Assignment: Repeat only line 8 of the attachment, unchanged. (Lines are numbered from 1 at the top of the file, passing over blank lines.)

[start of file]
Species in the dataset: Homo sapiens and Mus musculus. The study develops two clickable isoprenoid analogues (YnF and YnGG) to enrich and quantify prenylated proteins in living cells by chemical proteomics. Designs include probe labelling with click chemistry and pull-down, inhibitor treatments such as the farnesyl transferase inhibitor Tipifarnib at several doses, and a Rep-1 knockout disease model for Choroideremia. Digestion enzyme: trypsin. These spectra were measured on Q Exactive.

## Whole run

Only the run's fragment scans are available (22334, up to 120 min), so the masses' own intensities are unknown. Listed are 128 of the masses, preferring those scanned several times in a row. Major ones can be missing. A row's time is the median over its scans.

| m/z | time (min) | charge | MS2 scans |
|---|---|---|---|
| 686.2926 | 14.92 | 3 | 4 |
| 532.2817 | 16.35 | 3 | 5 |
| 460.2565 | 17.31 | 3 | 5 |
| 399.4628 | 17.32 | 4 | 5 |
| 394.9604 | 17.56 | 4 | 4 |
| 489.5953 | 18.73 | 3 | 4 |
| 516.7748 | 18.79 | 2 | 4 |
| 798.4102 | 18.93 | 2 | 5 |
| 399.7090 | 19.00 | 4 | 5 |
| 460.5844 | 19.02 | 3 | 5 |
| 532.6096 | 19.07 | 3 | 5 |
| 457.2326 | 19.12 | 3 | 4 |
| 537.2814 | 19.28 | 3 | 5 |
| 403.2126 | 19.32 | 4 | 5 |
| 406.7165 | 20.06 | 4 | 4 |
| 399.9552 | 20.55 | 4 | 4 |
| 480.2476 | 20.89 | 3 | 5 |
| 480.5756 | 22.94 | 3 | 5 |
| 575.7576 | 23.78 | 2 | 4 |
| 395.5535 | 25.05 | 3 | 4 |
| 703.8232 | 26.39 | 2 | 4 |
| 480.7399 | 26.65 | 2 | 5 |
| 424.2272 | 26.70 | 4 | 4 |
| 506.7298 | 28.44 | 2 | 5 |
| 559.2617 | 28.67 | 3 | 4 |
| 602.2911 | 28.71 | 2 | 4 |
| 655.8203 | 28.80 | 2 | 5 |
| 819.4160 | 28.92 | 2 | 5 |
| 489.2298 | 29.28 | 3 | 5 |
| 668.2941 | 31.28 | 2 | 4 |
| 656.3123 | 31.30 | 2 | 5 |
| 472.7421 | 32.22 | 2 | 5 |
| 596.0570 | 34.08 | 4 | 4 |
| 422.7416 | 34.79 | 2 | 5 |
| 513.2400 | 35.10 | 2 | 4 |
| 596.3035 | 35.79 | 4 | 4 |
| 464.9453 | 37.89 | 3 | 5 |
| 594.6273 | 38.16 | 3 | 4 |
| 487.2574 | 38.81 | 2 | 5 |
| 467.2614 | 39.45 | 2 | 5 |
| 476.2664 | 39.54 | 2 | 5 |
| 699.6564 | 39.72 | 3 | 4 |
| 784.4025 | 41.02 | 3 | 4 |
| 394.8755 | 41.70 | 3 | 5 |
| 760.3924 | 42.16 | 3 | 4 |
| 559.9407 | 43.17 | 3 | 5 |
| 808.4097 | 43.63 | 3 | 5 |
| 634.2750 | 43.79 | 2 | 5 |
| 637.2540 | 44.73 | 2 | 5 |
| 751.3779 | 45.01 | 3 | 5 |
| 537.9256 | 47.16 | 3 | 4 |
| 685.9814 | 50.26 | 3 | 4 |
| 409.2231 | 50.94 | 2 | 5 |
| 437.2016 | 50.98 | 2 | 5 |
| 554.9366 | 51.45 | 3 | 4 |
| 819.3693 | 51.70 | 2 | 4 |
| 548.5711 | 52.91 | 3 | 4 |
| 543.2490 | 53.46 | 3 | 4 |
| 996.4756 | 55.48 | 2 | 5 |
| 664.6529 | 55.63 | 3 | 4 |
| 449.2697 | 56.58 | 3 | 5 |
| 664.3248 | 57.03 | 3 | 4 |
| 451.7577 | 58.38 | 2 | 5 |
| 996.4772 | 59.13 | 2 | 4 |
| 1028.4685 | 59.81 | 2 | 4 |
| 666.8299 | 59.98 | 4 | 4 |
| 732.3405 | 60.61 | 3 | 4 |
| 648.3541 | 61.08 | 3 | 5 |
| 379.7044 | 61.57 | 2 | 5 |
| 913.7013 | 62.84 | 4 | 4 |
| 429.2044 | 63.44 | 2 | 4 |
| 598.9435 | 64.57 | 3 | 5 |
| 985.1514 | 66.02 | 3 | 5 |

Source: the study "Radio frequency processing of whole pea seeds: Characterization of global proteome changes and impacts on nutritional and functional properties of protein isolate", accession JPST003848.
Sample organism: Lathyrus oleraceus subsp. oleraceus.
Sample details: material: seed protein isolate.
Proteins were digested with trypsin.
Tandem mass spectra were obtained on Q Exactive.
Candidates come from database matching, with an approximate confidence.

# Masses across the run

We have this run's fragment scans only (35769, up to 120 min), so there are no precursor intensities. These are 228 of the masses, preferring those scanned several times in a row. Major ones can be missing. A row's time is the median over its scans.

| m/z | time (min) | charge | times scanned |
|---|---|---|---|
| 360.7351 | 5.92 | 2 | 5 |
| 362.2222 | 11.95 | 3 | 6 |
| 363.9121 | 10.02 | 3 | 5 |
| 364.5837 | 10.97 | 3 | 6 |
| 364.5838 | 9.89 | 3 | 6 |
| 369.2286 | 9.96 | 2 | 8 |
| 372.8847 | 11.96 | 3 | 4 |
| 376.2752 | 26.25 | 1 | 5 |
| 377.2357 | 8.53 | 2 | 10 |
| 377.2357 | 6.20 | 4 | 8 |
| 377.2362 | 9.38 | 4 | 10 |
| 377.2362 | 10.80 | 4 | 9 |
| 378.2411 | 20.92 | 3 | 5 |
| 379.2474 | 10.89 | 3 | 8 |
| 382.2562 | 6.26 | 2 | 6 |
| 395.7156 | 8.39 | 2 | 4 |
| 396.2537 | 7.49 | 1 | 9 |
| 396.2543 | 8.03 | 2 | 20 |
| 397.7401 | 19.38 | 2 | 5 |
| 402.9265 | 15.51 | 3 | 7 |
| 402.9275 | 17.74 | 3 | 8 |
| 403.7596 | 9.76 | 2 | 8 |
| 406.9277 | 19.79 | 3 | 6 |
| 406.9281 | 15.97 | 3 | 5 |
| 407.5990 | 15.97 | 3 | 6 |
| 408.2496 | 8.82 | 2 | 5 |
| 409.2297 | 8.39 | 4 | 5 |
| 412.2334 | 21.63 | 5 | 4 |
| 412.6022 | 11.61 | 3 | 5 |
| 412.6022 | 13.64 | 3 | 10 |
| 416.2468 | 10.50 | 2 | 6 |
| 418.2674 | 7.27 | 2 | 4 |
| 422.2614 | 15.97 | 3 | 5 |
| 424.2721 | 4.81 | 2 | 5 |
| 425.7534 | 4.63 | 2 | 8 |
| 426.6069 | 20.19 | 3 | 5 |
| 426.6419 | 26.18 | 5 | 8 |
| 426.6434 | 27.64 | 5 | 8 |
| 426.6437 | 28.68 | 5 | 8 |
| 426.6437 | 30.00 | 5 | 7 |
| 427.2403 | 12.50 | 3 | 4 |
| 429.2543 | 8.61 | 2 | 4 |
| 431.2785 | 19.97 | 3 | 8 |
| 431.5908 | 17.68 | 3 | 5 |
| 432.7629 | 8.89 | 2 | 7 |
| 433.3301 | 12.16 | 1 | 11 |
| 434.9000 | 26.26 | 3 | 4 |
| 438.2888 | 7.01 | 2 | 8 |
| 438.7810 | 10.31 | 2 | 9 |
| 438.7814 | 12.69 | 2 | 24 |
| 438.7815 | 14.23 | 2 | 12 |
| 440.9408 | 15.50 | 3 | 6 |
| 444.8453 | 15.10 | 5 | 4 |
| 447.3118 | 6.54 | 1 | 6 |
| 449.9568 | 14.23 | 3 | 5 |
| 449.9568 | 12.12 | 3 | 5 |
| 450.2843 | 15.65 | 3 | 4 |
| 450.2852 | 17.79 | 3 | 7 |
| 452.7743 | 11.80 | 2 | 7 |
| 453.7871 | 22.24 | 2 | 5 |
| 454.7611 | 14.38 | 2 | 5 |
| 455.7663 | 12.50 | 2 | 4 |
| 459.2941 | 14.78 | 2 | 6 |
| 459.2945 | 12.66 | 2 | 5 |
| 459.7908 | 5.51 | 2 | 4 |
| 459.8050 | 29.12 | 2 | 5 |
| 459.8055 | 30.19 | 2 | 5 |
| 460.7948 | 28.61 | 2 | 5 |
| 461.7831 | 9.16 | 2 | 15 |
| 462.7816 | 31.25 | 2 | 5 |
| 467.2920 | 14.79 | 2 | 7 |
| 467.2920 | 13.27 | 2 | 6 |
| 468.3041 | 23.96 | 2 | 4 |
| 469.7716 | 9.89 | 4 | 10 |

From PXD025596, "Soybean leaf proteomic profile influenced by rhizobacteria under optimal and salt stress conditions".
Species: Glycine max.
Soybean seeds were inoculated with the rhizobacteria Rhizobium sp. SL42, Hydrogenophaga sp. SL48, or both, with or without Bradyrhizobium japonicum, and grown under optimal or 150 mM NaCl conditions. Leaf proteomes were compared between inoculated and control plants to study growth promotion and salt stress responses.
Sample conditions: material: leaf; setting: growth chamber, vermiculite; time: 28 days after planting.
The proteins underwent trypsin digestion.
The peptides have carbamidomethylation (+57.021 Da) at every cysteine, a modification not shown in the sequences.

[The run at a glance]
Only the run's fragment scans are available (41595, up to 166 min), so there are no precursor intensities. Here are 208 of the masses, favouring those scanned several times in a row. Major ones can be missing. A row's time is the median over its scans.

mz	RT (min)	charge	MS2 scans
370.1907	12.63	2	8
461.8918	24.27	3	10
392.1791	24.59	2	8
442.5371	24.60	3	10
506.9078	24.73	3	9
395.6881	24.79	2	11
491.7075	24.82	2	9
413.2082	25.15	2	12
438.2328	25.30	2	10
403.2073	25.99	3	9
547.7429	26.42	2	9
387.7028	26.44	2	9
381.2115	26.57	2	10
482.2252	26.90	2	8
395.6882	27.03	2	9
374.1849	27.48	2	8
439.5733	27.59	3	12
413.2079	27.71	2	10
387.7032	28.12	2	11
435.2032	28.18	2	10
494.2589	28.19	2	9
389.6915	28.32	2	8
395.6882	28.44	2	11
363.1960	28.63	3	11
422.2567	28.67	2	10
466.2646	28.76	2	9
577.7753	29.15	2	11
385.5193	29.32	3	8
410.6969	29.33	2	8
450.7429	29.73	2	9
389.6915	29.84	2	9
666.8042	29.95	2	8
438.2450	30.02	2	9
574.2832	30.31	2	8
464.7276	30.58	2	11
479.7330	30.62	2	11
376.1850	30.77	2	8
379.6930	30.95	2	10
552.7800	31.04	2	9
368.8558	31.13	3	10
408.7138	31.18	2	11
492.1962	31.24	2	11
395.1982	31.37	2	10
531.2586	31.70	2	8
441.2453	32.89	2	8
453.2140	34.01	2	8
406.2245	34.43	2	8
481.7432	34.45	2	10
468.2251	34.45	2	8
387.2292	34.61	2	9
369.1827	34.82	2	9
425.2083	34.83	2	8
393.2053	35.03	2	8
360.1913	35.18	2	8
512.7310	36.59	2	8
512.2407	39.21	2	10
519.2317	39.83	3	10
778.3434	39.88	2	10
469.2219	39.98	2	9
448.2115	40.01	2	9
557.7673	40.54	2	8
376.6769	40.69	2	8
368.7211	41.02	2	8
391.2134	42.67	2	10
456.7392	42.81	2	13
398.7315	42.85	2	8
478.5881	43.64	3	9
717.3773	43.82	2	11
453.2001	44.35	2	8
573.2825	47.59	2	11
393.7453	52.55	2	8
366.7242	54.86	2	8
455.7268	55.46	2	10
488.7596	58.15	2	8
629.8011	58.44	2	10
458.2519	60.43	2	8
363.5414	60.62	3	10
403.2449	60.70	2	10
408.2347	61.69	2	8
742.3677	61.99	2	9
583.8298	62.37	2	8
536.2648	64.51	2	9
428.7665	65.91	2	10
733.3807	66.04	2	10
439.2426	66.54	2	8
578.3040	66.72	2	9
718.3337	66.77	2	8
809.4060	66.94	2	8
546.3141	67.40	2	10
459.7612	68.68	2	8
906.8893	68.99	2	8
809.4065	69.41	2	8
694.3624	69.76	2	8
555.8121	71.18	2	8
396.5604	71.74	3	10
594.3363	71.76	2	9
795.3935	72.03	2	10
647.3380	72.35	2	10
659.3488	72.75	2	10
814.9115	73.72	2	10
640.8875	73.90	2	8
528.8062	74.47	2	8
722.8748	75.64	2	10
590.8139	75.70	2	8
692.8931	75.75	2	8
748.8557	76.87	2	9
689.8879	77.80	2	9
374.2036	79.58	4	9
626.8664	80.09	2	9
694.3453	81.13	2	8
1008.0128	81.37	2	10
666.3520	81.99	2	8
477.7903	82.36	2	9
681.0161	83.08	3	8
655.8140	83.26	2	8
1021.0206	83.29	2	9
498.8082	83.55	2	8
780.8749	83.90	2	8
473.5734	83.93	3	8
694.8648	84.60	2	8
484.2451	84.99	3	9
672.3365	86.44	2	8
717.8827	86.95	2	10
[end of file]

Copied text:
| 460.2565 | 17.31 | 3 | 5 |